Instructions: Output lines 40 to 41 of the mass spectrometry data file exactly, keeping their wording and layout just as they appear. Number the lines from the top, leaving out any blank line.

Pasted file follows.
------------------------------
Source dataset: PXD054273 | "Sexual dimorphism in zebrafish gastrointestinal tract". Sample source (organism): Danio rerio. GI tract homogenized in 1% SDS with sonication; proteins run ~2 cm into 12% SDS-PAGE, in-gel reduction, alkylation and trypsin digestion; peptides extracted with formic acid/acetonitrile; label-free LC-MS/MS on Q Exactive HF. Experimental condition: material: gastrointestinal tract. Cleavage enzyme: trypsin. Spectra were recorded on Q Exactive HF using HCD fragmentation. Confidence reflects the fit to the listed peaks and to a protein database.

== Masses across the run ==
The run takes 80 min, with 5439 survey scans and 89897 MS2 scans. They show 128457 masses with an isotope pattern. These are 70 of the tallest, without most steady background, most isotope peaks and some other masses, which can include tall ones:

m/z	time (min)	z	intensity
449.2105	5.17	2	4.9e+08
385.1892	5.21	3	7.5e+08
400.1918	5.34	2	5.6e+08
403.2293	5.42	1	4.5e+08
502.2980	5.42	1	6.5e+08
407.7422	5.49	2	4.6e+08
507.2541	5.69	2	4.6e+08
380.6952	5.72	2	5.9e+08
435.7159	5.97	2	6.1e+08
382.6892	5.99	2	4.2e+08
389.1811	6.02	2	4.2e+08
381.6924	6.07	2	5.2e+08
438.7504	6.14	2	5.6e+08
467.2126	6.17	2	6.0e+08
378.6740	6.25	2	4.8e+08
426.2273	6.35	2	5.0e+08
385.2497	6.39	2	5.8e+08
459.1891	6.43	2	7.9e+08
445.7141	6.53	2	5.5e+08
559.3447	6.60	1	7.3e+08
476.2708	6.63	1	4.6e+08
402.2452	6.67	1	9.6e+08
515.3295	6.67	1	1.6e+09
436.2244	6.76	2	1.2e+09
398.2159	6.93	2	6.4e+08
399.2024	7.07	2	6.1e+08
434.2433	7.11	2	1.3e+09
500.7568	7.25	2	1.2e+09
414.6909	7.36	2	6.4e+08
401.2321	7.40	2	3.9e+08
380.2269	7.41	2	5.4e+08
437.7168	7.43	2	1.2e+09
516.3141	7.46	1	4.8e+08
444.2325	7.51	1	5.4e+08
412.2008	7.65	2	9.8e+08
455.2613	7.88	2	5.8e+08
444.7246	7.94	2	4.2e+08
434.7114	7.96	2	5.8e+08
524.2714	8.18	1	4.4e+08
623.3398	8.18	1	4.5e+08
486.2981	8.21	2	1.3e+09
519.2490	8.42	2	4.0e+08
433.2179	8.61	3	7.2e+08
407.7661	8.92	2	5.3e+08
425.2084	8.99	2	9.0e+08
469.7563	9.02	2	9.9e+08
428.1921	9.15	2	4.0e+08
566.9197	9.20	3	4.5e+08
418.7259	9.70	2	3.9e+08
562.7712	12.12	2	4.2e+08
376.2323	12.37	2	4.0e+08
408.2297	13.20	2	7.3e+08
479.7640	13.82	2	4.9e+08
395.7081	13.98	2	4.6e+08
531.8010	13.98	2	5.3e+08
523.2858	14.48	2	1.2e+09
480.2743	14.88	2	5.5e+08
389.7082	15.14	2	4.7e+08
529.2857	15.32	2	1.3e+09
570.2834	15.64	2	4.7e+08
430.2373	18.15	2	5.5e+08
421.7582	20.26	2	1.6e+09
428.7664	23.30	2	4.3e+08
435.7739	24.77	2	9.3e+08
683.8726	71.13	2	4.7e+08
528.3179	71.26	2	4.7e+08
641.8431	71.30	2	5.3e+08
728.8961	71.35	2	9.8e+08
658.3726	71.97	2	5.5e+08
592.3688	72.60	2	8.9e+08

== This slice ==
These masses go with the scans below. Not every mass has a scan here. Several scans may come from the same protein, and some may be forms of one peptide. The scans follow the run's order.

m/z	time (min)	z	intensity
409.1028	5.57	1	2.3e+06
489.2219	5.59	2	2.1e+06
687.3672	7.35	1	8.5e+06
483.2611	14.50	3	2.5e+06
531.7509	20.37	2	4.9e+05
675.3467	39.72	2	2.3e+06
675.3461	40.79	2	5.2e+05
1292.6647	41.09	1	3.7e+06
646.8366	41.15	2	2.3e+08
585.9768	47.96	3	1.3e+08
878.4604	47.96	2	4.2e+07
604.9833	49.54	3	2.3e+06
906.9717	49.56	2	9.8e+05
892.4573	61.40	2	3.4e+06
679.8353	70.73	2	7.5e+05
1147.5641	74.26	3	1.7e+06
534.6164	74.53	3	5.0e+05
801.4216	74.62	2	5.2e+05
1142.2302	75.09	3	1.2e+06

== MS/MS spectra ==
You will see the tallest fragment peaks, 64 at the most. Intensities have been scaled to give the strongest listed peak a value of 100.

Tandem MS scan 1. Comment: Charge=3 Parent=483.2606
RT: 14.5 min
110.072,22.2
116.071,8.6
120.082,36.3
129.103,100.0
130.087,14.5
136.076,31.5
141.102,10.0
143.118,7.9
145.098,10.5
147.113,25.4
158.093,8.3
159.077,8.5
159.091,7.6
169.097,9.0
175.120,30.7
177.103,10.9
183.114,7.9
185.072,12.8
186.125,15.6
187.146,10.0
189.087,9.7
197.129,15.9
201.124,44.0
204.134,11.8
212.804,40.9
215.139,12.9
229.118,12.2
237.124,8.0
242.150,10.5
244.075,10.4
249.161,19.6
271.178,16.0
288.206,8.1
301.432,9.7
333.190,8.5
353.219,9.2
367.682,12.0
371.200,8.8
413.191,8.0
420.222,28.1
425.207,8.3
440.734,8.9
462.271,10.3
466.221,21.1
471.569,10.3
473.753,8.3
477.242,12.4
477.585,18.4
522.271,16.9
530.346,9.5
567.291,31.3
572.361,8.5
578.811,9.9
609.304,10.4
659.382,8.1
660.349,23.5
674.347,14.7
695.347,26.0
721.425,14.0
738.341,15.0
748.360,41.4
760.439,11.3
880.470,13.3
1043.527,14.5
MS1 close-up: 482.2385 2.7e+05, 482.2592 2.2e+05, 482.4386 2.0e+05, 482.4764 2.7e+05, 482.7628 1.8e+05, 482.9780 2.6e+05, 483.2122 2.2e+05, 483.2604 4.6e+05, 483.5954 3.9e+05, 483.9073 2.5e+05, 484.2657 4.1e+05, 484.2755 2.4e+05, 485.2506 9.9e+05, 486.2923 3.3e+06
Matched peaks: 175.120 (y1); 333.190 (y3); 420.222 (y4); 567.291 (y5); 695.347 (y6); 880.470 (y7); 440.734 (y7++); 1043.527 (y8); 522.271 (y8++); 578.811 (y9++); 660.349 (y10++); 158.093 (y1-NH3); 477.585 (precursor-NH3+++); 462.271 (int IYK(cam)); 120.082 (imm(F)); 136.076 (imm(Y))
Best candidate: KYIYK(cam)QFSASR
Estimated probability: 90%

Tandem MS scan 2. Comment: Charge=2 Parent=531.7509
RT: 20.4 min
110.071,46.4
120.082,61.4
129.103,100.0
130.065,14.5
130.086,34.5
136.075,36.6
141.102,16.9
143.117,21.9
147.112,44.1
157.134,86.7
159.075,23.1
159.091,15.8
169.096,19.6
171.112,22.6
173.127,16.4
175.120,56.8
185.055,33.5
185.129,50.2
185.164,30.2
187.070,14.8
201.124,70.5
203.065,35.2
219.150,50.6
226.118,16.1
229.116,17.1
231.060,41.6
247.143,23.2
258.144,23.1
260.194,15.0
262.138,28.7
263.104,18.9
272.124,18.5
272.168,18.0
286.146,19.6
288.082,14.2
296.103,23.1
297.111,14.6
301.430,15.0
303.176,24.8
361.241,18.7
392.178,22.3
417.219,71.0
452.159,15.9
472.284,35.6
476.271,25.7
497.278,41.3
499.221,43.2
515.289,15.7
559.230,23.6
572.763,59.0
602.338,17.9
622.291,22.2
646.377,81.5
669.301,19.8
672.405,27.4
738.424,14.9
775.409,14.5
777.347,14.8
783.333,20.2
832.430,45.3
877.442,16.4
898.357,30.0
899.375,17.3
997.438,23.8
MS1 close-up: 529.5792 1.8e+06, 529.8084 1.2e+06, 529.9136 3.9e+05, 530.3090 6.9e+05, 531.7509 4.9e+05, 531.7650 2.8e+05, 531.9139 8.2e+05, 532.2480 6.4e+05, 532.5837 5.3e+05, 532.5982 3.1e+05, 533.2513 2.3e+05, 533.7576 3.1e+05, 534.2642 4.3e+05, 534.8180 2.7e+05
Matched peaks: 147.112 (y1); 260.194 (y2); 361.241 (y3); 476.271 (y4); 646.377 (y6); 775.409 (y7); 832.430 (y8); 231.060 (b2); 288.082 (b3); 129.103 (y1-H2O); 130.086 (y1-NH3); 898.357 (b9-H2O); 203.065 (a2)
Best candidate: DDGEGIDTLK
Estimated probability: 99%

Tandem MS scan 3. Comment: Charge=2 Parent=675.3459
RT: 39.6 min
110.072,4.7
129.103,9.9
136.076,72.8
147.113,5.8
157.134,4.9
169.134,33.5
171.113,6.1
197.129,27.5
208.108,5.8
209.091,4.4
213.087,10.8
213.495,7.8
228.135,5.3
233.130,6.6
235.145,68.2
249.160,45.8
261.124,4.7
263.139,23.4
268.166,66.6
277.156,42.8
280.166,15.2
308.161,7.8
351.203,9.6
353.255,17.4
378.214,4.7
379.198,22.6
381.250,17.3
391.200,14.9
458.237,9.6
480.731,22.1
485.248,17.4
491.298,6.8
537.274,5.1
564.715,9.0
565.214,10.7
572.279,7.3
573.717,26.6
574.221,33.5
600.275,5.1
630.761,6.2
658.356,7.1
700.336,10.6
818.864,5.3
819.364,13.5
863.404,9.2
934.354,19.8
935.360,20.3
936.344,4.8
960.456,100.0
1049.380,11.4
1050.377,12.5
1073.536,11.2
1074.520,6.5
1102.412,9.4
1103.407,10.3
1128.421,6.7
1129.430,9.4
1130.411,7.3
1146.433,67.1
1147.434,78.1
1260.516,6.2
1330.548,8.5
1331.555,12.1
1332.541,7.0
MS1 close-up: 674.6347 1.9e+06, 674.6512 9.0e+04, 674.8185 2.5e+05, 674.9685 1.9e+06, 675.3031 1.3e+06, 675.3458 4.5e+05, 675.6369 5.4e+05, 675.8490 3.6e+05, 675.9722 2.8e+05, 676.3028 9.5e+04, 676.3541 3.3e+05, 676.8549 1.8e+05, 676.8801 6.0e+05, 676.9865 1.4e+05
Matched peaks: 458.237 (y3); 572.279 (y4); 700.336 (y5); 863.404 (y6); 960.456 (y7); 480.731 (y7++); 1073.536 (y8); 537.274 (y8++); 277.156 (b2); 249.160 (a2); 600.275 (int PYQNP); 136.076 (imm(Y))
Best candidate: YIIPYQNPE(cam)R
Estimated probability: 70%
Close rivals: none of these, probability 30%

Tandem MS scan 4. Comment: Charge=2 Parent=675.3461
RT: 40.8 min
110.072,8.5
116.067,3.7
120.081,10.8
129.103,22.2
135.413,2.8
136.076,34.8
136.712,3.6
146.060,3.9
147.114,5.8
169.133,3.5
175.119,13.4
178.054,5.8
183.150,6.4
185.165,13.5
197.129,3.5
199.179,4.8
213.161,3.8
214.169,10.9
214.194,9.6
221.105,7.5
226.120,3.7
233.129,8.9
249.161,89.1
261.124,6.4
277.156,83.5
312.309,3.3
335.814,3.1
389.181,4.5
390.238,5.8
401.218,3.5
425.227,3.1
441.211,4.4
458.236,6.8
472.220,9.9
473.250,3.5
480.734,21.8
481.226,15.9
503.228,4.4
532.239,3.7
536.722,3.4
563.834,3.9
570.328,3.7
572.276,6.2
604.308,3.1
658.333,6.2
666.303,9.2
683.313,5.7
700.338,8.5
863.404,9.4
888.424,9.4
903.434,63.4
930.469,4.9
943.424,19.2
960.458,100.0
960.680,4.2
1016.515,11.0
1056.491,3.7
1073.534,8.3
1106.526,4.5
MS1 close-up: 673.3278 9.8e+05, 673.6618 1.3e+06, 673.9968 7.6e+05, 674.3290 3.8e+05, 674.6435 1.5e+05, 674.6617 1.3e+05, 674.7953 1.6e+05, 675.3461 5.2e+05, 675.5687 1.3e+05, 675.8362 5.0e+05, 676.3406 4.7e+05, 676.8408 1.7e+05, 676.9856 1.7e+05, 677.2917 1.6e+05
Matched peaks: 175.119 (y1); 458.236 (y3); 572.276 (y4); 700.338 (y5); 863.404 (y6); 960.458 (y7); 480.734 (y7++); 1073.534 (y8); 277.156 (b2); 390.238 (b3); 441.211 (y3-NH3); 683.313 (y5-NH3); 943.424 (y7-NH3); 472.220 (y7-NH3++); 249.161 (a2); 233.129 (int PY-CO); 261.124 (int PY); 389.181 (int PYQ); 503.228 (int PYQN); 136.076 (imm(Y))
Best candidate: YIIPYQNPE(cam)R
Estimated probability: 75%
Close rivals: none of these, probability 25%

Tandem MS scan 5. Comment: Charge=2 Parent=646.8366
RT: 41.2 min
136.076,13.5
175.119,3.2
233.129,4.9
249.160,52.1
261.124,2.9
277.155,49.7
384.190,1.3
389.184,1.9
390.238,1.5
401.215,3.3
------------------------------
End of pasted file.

455.2613	7.88	2	5.8e+08
444.7246	7.94	2	4.2e+08